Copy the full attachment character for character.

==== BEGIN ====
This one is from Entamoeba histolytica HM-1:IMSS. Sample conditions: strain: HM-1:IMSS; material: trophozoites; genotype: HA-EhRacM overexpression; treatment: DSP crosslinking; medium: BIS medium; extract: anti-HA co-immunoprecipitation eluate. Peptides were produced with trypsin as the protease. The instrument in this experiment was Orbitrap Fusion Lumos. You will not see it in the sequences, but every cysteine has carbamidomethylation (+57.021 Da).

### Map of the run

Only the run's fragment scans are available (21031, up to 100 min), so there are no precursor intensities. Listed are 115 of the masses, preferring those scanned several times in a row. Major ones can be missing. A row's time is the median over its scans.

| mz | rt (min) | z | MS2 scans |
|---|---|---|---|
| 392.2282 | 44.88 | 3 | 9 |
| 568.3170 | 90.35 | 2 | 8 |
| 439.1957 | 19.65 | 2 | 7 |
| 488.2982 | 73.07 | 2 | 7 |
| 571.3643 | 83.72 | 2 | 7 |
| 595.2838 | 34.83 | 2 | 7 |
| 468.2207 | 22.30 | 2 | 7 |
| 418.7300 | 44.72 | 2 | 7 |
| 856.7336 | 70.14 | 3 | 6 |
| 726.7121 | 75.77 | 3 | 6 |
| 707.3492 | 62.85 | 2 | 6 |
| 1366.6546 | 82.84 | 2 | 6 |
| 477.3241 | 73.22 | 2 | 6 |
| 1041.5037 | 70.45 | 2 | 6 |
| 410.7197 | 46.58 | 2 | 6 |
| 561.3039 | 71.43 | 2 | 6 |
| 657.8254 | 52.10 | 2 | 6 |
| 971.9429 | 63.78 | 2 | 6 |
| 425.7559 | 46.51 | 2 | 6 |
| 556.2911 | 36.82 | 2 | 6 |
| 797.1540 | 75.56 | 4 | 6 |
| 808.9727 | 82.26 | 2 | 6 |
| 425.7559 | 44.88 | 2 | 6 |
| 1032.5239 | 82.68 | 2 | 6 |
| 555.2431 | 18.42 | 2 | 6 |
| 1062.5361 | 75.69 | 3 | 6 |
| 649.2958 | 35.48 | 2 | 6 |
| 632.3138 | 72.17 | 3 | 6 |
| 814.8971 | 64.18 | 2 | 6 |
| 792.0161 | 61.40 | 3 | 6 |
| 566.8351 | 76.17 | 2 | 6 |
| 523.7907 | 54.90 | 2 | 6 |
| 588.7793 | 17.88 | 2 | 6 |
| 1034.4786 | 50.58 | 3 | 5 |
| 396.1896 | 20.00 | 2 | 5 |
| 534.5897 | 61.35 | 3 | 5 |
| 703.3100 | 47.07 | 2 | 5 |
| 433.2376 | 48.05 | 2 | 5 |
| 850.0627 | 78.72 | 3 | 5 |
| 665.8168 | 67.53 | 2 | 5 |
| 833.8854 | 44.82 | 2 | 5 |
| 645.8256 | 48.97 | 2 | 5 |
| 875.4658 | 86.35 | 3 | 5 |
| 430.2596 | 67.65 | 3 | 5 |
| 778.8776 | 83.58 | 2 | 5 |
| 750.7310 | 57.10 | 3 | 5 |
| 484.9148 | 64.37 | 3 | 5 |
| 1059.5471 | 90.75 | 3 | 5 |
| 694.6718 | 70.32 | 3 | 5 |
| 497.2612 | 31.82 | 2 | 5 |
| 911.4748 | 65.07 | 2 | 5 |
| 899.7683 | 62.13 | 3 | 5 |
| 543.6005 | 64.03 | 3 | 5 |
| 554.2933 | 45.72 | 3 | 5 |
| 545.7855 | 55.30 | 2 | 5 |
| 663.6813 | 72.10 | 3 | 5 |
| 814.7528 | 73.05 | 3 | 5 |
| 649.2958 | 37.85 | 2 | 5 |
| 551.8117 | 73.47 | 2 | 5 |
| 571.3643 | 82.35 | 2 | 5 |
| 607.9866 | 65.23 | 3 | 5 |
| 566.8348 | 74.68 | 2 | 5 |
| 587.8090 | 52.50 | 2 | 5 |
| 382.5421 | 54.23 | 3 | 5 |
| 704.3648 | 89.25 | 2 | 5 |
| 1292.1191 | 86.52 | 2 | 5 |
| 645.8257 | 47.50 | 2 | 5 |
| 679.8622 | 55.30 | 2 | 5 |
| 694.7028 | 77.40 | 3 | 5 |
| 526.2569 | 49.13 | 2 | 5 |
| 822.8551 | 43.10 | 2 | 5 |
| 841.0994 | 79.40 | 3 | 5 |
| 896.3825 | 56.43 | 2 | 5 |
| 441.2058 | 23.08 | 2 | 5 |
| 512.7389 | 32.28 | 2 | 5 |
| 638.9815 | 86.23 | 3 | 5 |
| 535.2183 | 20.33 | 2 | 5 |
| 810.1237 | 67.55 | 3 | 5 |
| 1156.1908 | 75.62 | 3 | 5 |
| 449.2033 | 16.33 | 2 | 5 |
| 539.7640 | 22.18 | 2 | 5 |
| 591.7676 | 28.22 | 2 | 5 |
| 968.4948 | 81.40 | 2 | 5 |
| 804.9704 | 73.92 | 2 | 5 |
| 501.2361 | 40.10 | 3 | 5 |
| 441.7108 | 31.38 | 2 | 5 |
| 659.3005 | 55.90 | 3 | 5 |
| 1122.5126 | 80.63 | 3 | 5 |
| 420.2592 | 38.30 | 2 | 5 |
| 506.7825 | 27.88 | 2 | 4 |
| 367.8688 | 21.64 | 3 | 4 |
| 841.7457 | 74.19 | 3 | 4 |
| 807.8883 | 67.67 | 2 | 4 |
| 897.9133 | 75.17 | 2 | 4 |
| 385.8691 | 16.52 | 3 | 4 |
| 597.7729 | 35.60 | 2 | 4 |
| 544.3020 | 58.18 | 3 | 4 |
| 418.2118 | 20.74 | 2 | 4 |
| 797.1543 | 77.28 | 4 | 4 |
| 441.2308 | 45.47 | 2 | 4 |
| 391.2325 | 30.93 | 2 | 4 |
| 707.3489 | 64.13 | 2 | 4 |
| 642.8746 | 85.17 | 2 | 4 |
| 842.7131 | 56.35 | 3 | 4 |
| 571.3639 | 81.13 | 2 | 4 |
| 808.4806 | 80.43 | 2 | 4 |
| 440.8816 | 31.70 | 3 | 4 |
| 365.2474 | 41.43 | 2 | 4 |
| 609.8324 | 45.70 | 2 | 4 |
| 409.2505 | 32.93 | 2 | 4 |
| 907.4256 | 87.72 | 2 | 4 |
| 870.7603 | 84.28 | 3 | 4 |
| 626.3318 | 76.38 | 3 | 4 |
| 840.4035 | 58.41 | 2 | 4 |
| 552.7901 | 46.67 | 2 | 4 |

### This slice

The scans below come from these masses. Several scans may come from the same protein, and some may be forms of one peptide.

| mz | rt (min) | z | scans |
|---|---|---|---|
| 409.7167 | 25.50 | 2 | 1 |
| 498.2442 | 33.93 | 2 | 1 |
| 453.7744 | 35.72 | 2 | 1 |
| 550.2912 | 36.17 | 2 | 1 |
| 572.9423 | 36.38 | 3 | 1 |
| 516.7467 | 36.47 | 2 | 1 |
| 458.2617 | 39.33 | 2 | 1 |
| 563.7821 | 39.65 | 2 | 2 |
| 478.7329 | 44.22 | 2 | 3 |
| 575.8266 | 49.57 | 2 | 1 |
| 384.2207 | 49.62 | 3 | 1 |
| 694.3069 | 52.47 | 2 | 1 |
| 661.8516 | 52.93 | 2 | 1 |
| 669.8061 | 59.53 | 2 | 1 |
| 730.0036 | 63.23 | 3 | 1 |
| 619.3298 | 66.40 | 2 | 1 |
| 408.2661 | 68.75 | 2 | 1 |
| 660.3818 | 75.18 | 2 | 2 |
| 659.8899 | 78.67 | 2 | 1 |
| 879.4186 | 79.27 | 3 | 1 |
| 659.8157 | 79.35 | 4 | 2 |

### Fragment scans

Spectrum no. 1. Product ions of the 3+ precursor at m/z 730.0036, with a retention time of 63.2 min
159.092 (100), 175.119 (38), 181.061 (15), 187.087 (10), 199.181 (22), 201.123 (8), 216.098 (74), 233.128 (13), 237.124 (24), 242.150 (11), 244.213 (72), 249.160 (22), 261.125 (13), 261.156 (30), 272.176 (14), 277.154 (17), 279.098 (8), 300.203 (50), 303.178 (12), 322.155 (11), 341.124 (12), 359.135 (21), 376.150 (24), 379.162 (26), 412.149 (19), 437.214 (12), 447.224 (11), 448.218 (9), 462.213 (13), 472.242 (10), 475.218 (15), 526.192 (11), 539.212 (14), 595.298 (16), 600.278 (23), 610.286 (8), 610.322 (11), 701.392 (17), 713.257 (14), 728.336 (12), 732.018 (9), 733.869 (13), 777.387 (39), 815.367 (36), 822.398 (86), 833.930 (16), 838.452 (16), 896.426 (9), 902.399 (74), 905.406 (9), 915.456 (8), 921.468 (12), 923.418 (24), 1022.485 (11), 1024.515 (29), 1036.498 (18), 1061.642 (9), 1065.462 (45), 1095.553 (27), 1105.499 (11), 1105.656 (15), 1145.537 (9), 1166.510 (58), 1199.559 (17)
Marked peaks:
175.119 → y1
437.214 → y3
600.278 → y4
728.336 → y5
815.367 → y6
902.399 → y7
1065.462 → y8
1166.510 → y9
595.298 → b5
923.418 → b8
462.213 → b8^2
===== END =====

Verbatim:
This one is from Entamoeba histolytica HM-1:IMSS. Sample conditions: strain: HM-1:IMSS; material: trophozoites; genotype: HA-EhRacM overexpression; treatment: DSP crosslinking; medium: BIS medium; extract: anti-HA co-immunoprecipitation eluate. Peptides were produced with trypsin as the protease. The instrument in this experiment was Orbitrap Fusion Lumos. You will not see it in the sequences, but every cysteine has carbamidomethylation (+57.021 Da).

### Map of the run

Only the run's fragment scans are available (21031, up to 100 min), so there are no precursor intensities. Listed are 115 of the masses, preferring those scanned several times in a row. Major ones can be missing. A row's time is the median over its scans.

| mz | rt (min) | z | MS2 scans |
|---|---|---|---|
| 392.2282 | 44.88 | 3 | 9 |
| 568.3170 | 90.35 | 2 | 8 |
| 439.1957 | 19.65 | 2 | 7 |
| 488.2982 | 73.07 | 2 | 7 |
| 571.3643 | 83.72 | 2 | 7 |
| 595.2838 | 34.83 | 2 | 7 |
| 468.2207 | 22.30 | 2 | 7 |
| 418.7300 | 44.72 | 2 | 7 |
| 856.7336 | 70.14 | 3 | 6 |
| 726.7121 | 75.77 | 3 | 6 |
| 707.3492 | 62.85 | 2 | 6 |
| 1366.6546 | 82.84 | 2 | 6 |
| 477.3241 | 73.22 | 2 | 6 |
| 1041.5037 | 70.45 | 2 | 6 |
| 410.7197 | 46.58 | 2 | 6 |
| 561.3039 | 71.43 | 2 | 6 |
| 657.8254 | 52.10 | 2 | 6 |
| 971.9429 | 63.78 | 2 | 6 |
| 425.7559 | 46.51 | 2 | 6 |
| 556.2911 | 36.82 | 2 | 6 |
| 797.1540 | 75.56 | 4 | 6 |
| 808.9727 | 82.26 | 2 | 6 |
| 425.7559 | 44.88 | 2 | 6 |
| 1032.5239 | 82.68 | 2 | 6 |
| 555.2431 | 18.42 | 2 | 6 |
| 1062.5361 | 75.69 | 3 | 6 |
| 649.2958 | 35.48 | 2 | 6 |
| 632.3138 | 72.17 | 3 | 6 |
| 814.8971 | 64.18 | 2 | 6 |
| 792.0161 | 61.40 | 3 | 6 |
| 566.8351 | 76.17 | 2 | 6 |
| 523.7907 | 54.90 | 2 | 6 |
| 588.7793 | 17.88 | 2 | 6 |
| 1034.4786 | 50.58 | 3 | 5 |
| 396.1896 | 20.00 | 2 | 5 |
| 534.5897 | 61.35 | 3 | 5 |
| 703.3100 | 47.07 | 2 | 5 |
| 433.2376 | 48.05 | 2 | 5 |
| 850.0627 | 78.72 | 3 | 5 |
| 665.8168 | 67.53 | 2 | 5 |
| 833.8854 | 44.82 | 2 | 5 |
| 645.8256 | 48.97 | 2 | 5 |
| 875.4658 | 86.35 | 3 | 5 |
| 430.2596 | 67.65 | 3 | 5 |
| 778.8776 | 83.58 | 2 | 5 |
| 750.7310 | 57.10 | 3 | 5 |
| 484.9148 | 64.37 | 3 | 5 |
| 1059.5471 | 90.75 | 3 | 5 |
| 694.6718 | 70.32 | 3 | 5 |
| 497.2612 | 31.82 | 2 | 5 |
| 911.4748 | 65.07 | 2 | 5 |
| 899.7683 | 62.13 | 3 | 5 |
| 543.6005 | 64.03 | 3 | 5 |
| 554.2933 | 45.72 | 3 | 5 |
| 545.7855 | 55.30 | 2 | 5 |
| 663.6813 | 72.10 | 3 | 5 |
| 814.7528 | 73.05 | 3 | 5 |
| 649.2958 | 37.85 | 2 | 5 |
| 551.8117 | 73.47 | 2 | 5 |
| 571.3643 | 82.35 | 2 | 5 |
| 607.9866 | 65.23 | 3 | 5 |
| 566.8348 | 74.68 | 2 | 5 |
| 587.8090 | 52.50 | 2 | 5 |
| 382.5421 | 54.23 | 3 | 5 |
| 704.3648 | 89.25 | 2 | 5 |
| 1292.1191 | 86.52 | 2 | 5 |
| 645.8257 | 47.50 | 2 | 5 |
| 679.8622 | 55.30 | 2 | 5 |
| 694.7028 | 77.40 | 3 | 5 |
| 526.2569 | 49.13 | 2 | 5 |
| 822.8551 | 43.10 | 2 | 5 |
| 841.0994 | 79.40 | 3 | 5 |
| 896.3825 | 56.43 | 2 | 5 |
| 441.2058 | 23.08 | 2 | 5 |
| 512.7389 | 32.28 | 2 | 5 |
| 638.9815 | 86.23 | 3 | 5 |
| 535.2183 | 20.33 | 2 | 5 |
| 810.1237 | 67.55 | 3 | 5 |
| 1156.1908 | 75.62 | 3 | 5 |
| 449.2033 | 16.33 | 2 | 5 |
| 539.7640 | 22.18 | 2 | 5 |
| 591.7676 | 28.22 | 2 | 5 |
| 968.4948 | 81.40 | 2 | 5 |
| 804.9704 | 73.92 | 2 | 5 |
| 501.2361 | 40.10 | 3 | 5 |
| 441.7108 | 31.38 | 2 | 5 |
| 659.3005 | 55.90 | 3 | 5 |
| 1122.5126 | 80.63 | 3 | 5 |
| 420.2592 | 38.30 | 2 | 5 |
| 506.7825 | 27.88 | 2 | 4 |
| 367.8688 | 21.64 | 3 | 4 |
| 841.7457 | 74.19 | 3 | 4 |
| 807.8883 | 67.67 | 2 | 4 |
| 897.9133 | 75.17 | 2 | 4 |
| 385.8691 | 16.52 | 3 | 4 |
| 597.7729 | 35.60 | 2 | 4 |
| 544.3020 | 58.18 | 3 | 4 |
| 418.2118 | 20.74 | 2 | 4 |
| 797.1543 | 77.28 | 4 | 4 |
| 441.2308 | 45.47 | 2 | 4 |
| 391.2325 | 30.93 | 2 | 4 |
| 707.3489 | 64.13 | 2 | 4 |
| 642.8746 | 85.17 | 2 | 4 |
| 842.7131 | 56.35 | 3 | 4 |
| 571.3639 | 81.13 | 2 | 4 |
| 808.4806 | 80.43 | 2 | 4 |
| 440.8816 | 31.70 | 3 | 4 |
| 365.2474 | 41.43 | 2 | 4 |
| 609.8324 | 45.70 | 2 | 4 |
| 409.2505 | 32.93 | 2 | 4 |
| 907.4256 | 87.72 | 2 | 4 |
| 870.7603 | 84.28 | 3 | 4 |
| 626.3318 | 76.38 | 3 | 4 |
| 840.4035 | 58.41 | 2 | 4 |
| 552.7901 | 46.67 | 2 | 4 |

### This slice

The scans below come from these masses. Several scans may come from the same protein, and some may be forms of one peptide.

| mz | rt (min) | z | scans |
|---|---|---|---|
| 409.7167 | 25.50 | 2 | 1 |
| 498.2442 | 33.93 | 2 | 1 |
| 453.7744 | 35.72 | 2 | 1 |
| 550.2912 | 36.17 | 2 | 1 |
| 572.9423 | 36.38 | 3 | 1 |
| 516.7467 | 36.47 | 2 | 1 |
| 458.2617 | 39.33 | 2 | 1 |
| 563.7821 | 39.65 | 2 | 2 |
| 478.7329 | 44.22 | 2 | 3 |
| 575.8266 | 49.57 | 2 | 1 |
| 384.2207 | 49.62 | 3 | 1 |
| 694.3069 | 52.47 | 2 | 1 |
| 661.8516 | 52.93 | 2 | 1 |
| 669.8061 | 59.53 | 2 | 1 |
| 730.0036 | 63.23 | 3 | 1 |
| 619.3298 | 66.40 | 2 | 1 |
| 408.2661 | 68.75 | 2 | 1 |
| 660.3818 | 75.18 | 2 | 2 |
| 659.8899 | 78.67 | 2 | 1 |
| 879.4186 | 79.27 | 3 | 1 |
| 659.8157 | 79.35 | 4 | 2 |

### Fragment scans

Spectrum no. 1. Product ions of the 3+ precursor at m/z 730.0036, with a retention time of 63.2 min
159.092 (100), 175.119 (38), 181.061 (15), 187.087 (10), 199.181 (22), 201.123 (8), 216.098 (74), 233.128 (13), 237.124 (24), 242.150 (11), 244.213 (72), 249.160 (22), 261.125 (13), 261.156 (30), 272.176 (14), 277.154 (17), 279.098 (8), 300.203 (50), 303.178 (12), 322.155 (11), 341.124 (12), 359.135 (21), 376.150 (24), 379.162 (26), 412.149 (19), 437.214 (12), 447.224 (11), 448.218 (9), 462.213 (13), 472.242 (10), 475.218 (15), 526.192 (11), 539.212 (14), 595.298 (16), 600.278 (23), 610.286 (8), 610.322 (11), 701.392 (17), 713.257 (14), 728.336 (12), 732.018 (9), 733.869 (13), 777.387 (39), 815.367 (36), 822.398 (86), 833.930 (16), 838.452 (16), 896.426 (9), 902.399 (74), 905.406 (9), 915.456 (8), 921.468 (12), 923.418 (24), 1022.485 (11), 1024.515 (29), 1036.498 (18), 1061.642 (9), 1065.462 (45), 1095.553 (27), 1105.499 (11), 1105.656 (15), 1145.537 (9), 1166.510 (58), 1199.559 (17)
Marked peaks:
175.119 → y1
437.214 → y3
600.278 → y4
728.336 → y5
815.367 → y6
902.399 → y7
1065.462 → y8
1166.510 → y9
595.298 → b5
923.418 → b8
462.213 → b8^2